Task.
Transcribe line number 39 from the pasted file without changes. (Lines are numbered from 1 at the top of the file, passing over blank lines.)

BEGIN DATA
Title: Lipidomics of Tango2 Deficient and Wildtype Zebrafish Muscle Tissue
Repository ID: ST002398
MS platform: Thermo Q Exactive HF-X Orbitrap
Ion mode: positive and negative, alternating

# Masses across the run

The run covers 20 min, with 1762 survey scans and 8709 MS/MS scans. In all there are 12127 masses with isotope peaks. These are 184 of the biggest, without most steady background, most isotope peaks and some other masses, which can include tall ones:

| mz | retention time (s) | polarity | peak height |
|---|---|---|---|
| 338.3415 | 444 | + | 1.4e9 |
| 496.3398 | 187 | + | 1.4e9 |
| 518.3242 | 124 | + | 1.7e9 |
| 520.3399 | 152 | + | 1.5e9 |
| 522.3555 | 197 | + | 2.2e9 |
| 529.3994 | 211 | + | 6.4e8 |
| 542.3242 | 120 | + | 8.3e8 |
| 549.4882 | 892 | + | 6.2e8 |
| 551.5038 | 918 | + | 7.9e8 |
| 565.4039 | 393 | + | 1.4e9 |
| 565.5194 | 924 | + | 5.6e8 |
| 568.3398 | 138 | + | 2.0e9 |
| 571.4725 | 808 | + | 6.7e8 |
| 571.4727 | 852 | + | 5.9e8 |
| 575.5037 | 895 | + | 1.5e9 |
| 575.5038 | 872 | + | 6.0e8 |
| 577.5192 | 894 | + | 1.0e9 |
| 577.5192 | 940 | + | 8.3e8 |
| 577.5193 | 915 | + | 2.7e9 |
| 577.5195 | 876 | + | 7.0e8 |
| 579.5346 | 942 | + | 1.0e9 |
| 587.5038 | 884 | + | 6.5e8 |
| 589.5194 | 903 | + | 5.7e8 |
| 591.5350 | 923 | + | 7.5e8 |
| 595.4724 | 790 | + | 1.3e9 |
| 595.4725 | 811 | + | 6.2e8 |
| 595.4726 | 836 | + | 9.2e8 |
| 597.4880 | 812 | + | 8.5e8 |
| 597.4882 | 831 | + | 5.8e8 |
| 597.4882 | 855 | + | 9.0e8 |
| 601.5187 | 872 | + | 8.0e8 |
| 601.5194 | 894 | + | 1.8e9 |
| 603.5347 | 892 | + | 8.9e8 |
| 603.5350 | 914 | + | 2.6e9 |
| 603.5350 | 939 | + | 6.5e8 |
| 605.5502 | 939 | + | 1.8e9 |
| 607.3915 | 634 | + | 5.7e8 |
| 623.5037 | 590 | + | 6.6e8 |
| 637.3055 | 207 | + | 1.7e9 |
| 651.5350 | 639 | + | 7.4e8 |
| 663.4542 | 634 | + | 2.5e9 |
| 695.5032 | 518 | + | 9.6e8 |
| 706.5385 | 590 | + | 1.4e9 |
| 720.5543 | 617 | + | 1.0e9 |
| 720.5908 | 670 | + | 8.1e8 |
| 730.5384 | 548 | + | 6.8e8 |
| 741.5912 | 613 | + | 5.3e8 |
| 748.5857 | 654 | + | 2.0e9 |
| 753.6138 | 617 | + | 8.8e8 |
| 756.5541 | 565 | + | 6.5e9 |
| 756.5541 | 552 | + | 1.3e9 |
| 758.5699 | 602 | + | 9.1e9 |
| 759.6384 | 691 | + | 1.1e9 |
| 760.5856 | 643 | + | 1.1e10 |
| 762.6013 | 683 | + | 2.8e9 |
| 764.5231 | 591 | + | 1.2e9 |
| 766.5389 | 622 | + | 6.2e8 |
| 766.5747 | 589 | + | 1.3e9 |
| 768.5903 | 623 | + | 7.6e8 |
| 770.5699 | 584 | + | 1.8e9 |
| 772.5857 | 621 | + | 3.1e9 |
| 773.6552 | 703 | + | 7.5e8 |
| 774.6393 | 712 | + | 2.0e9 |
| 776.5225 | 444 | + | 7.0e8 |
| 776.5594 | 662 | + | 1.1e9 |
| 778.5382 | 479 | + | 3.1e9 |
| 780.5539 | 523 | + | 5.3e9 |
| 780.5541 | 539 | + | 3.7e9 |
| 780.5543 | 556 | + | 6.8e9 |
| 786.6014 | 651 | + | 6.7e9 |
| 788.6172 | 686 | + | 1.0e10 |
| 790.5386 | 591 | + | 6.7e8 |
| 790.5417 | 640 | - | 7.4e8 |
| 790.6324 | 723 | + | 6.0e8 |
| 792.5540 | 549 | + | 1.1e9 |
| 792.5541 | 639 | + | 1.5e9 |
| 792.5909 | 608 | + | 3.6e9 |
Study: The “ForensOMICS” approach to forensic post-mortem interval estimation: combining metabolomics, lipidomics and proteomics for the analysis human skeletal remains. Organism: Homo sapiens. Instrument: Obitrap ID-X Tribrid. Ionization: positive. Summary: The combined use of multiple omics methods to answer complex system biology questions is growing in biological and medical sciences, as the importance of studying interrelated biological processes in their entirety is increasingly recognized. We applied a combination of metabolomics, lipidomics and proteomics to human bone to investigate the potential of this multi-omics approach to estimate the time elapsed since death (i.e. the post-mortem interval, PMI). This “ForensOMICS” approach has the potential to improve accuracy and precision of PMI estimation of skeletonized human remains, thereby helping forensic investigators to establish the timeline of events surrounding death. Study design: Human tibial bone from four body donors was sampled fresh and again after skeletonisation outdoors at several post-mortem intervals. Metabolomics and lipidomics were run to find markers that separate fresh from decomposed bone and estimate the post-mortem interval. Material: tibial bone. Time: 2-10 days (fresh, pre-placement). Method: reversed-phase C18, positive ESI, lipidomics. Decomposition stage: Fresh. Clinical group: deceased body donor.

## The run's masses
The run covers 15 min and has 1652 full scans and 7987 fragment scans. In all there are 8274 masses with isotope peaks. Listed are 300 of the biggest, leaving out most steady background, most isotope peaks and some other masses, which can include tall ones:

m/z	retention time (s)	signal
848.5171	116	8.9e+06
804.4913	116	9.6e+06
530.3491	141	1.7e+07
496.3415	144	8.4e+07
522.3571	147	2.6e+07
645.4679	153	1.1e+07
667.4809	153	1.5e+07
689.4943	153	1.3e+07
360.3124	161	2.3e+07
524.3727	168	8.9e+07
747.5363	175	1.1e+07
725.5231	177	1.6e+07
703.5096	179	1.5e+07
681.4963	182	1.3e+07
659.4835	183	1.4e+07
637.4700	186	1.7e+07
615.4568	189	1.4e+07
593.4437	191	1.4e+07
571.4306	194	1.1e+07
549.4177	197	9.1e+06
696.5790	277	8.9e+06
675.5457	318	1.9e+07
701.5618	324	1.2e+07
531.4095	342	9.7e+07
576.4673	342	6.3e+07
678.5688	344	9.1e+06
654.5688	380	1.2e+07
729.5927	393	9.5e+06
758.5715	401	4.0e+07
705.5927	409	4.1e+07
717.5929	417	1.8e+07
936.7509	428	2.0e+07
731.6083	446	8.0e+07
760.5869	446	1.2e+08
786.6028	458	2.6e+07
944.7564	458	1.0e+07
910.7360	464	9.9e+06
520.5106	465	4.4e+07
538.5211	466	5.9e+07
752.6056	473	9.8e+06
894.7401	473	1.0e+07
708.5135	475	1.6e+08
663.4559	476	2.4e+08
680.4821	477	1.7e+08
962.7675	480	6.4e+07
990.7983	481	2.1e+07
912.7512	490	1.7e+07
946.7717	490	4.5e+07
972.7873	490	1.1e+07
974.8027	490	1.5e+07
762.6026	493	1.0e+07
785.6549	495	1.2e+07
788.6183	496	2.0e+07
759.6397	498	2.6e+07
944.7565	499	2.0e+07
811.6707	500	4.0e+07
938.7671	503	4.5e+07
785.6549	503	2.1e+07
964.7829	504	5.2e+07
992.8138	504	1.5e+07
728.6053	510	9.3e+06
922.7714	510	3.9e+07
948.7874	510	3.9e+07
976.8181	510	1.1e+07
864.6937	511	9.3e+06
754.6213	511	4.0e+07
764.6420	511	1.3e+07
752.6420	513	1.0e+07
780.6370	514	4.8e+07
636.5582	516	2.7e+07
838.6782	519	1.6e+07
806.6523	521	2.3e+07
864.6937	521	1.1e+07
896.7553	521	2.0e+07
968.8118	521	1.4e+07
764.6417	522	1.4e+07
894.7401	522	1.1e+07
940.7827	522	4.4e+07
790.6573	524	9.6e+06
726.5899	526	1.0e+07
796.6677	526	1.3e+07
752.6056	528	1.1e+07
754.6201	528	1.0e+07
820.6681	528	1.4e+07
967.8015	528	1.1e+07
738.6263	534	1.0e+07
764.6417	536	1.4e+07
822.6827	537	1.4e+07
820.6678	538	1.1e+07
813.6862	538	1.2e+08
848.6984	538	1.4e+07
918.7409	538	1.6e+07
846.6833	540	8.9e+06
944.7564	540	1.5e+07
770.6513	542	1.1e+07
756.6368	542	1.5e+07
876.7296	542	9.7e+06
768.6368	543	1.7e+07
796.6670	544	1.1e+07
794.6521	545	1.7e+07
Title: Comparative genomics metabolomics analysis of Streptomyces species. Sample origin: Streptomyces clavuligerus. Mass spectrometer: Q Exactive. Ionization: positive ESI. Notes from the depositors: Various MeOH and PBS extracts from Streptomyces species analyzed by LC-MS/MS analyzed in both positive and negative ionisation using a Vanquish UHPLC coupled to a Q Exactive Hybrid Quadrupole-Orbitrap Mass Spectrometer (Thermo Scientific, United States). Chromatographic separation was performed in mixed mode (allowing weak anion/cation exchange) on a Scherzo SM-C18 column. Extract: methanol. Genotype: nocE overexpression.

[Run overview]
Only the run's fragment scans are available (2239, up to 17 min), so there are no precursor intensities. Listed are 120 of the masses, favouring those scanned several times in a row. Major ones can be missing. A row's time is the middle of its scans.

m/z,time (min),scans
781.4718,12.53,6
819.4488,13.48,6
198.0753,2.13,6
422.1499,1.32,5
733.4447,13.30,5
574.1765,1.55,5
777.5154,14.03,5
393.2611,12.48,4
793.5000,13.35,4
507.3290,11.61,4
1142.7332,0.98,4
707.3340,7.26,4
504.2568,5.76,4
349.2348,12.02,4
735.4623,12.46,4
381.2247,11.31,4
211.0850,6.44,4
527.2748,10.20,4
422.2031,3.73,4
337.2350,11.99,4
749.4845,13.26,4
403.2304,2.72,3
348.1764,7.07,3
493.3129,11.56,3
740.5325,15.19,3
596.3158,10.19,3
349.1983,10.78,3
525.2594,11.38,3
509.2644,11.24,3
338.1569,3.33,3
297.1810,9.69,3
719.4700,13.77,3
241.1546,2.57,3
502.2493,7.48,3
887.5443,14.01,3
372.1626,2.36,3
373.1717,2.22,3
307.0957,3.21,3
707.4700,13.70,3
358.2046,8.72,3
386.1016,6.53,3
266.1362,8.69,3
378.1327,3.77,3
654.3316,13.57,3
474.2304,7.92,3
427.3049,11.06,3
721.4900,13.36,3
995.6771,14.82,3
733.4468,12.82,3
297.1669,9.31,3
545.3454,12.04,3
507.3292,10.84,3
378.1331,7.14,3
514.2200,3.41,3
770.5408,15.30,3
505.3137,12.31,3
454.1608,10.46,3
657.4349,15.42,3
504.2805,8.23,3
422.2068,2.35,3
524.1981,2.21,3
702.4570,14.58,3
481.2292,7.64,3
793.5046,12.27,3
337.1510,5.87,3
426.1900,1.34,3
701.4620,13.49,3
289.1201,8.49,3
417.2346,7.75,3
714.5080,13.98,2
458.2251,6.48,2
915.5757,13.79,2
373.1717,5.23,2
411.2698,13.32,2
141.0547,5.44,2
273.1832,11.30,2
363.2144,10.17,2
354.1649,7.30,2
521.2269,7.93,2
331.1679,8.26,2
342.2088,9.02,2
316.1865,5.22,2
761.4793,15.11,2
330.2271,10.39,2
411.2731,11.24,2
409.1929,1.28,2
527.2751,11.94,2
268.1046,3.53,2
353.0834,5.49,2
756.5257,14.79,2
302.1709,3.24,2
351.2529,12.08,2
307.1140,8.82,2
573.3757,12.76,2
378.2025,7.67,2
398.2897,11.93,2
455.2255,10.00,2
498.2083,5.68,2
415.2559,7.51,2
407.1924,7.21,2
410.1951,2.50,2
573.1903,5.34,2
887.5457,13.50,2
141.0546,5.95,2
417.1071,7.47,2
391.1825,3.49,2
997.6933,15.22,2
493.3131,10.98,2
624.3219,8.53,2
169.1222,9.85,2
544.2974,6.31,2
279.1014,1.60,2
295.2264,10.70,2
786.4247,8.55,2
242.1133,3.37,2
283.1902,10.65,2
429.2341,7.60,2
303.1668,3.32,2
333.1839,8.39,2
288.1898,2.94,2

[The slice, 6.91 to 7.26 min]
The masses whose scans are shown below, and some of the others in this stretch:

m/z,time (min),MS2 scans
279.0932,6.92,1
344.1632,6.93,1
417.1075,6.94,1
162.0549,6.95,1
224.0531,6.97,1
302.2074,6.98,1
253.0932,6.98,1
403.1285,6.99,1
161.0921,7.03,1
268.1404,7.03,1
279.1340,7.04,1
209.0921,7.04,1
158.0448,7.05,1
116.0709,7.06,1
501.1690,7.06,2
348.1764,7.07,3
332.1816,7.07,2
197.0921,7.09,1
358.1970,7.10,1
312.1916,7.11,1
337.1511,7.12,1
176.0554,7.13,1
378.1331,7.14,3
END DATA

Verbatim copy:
| 601.5187 | 872 | + | 8.0e8 |